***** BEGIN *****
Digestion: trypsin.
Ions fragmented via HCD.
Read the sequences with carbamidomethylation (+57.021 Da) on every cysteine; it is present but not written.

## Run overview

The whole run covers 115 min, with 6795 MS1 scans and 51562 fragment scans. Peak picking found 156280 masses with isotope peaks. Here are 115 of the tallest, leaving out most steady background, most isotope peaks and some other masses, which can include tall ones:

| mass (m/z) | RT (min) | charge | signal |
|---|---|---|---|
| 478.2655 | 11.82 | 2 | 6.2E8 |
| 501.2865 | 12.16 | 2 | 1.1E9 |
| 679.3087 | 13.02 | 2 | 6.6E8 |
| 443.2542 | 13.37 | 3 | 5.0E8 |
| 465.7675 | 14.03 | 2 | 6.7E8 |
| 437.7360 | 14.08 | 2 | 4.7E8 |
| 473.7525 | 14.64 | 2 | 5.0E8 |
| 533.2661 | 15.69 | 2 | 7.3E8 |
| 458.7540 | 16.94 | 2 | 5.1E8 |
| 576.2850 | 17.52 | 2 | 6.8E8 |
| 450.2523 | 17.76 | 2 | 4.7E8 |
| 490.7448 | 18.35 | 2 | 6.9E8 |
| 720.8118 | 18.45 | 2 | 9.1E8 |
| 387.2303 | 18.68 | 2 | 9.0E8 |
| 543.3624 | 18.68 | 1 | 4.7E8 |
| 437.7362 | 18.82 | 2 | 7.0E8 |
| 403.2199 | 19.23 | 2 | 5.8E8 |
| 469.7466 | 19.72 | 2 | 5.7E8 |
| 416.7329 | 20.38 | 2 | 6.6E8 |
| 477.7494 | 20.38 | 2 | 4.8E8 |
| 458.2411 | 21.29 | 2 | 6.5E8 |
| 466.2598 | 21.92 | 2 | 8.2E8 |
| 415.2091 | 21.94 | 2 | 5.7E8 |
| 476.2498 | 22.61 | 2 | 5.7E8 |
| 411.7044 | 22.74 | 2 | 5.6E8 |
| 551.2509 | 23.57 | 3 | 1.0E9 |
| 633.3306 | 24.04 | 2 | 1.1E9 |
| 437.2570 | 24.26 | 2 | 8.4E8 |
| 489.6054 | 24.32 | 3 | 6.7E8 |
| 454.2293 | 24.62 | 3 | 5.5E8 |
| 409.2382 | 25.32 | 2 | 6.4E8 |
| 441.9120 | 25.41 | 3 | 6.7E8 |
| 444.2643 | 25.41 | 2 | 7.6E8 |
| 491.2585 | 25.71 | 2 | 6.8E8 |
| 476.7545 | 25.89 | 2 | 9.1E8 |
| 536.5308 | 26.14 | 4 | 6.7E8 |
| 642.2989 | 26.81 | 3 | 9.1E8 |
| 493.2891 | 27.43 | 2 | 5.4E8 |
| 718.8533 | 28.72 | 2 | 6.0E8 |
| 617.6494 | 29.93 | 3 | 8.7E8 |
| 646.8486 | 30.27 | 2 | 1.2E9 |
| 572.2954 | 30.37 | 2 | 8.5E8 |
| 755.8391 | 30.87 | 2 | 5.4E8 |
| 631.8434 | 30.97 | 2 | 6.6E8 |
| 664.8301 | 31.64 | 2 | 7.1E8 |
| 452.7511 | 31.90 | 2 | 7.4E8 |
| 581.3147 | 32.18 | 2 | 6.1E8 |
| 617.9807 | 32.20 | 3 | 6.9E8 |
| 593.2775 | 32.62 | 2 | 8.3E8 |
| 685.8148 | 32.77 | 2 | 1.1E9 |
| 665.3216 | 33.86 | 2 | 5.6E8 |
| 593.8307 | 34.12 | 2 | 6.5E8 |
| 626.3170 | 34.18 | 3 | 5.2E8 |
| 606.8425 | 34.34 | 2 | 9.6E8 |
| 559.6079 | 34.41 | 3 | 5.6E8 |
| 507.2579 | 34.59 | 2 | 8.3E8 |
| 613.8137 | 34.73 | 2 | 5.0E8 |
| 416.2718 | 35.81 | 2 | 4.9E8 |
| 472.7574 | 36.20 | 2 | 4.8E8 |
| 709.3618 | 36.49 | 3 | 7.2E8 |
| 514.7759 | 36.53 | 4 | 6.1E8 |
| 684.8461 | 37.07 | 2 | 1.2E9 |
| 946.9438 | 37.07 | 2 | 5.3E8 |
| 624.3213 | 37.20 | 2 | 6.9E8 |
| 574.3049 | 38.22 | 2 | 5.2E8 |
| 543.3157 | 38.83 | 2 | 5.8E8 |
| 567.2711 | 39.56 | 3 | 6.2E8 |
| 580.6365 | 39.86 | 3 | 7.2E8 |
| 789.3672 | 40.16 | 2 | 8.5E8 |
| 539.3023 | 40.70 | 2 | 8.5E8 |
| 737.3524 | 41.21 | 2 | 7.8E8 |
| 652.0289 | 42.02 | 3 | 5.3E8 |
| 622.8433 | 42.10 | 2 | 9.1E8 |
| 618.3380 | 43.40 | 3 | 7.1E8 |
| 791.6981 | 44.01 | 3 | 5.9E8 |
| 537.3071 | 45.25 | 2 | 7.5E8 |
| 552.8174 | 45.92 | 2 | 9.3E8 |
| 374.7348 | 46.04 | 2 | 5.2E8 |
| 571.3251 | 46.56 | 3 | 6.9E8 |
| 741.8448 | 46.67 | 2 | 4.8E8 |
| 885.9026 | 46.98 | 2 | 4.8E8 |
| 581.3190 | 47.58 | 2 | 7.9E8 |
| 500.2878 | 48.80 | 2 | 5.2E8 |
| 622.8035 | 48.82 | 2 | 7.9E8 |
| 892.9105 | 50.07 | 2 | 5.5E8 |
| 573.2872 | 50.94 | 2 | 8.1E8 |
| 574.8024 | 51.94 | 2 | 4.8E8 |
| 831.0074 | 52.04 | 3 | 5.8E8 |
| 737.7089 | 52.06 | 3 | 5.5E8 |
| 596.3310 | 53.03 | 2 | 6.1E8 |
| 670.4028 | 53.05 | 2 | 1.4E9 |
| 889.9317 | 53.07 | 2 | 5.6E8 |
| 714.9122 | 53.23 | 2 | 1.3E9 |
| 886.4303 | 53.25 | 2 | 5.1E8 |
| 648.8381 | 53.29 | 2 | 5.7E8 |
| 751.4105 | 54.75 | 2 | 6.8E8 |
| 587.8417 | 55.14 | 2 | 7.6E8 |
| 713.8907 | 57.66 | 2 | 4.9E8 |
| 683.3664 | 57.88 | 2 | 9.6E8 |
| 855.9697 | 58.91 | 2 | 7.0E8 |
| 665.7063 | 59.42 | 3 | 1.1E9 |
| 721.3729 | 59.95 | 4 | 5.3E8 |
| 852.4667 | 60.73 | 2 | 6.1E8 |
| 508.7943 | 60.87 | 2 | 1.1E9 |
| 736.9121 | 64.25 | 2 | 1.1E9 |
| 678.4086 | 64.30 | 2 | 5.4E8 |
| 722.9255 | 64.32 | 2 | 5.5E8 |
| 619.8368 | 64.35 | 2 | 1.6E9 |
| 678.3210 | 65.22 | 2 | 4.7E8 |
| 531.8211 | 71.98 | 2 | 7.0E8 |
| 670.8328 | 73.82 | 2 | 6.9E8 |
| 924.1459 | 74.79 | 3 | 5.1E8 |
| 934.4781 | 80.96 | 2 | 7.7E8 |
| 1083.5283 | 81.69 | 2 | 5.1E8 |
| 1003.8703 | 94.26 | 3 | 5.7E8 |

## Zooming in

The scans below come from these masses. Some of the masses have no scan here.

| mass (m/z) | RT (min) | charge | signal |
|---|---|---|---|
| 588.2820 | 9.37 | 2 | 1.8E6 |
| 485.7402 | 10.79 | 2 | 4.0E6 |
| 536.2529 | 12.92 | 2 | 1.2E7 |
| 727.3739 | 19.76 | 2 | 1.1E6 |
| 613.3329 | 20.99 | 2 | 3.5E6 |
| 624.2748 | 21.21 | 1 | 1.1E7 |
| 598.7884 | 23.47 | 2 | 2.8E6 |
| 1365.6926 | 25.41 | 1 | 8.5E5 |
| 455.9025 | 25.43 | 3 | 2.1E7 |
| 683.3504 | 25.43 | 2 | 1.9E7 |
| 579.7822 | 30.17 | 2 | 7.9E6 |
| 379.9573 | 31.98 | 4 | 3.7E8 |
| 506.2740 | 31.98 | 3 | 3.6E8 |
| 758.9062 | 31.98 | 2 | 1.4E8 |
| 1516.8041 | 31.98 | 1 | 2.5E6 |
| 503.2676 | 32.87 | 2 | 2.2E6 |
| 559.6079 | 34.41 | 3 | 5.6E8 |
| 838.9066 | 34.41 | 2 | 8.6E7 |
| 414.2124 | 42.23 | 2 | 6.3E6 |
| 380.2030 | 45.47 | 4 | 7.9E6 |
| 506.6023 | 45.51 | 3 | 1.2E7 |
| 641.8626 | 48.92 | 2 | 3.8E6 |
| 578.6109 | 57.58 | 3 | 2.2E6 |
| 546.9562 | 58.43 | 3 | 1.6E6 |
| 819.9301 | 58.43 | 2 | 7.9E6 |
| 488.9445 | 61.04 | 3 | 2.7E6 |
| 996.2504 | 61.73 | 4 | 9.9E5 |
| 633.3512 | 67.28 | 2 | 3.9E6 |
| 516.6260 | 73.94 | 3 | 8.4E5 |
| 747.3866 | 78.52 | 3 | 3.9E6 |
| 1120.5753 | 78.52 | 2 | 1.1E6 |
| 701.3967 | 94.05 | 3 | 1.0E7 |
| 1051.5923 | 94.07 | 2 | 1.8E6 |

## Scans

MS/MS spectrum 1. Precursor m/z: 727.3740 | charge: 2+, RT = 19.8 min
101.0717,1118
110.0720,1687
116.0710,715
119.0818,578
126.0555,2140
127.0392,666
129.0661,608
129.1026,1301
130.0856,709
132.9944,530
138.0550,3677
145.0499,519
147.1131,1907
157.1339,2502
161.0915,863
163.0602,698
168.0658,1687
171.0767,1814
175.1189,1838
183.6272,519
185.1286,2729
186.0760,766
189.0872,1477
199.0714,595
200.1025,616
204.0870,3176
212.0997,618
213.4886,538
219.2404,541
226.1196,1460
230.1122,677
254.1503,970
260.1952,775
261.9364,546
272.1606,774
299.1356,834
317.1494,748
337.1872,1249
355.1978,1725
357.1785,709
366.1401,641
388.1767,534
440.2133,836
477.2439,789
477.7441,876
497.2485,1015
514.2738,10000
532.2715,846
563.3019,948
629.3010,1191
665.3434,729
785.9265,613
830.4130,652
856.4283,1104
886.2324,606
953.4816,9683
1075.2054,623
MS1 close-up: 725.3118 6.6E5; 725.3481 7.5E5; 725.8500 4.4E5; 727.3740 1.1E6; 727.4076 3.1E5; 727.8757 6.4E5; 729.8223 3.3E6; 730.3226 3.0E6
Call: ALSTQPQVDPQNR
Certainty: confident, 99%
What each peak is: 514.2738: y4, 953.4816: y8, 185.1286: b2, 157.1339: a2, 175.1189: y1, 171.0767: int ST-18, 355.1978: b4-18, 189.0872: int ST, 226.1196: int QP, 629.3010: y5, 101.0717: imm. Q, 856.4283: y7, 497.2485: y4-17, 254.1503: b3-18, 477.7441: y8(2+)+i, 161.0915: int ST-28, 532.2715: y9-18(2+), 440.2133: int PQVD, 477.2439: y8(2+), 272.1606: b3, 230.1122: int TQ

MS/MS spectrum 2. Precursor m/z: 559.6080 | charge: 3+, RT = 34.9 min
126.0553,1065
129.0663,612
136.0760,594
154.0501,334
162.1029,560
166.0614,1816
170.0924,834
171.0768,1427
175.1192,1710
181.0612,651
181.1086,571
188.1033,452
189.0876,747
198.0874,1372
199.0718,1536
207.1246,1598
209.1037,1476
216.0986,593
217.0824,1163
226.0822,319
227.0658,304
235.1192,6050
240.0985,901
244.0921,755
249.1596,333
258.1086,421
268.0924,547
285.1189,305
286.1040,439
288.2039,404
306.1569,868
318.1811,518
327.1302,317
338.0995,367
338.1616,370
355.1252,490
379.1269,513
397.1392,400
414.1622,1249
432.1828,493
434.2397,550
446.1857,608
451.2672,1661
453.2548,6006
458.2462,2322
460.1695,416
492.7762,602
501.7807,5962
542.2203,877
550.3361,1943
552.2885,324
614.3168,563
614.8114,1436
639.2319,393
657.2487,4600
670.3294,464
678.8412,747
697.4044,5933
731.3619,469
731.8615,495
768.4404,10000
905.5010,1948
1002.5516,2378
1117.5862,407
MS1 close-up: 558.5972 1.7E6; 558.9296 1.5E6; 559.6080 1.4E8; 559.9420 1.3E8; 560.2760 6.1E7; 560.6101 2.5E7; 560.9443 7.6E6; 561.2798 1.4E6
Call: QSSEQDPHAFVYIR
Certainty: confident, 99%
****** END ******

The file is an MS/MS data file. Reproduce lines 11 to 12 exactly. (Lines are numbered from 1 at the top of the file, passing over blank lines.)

| 443.2542 | 13.37 | 3 | 5.0E8 |
| 465.7675 | 14.03 | 2 | 6.7E8 |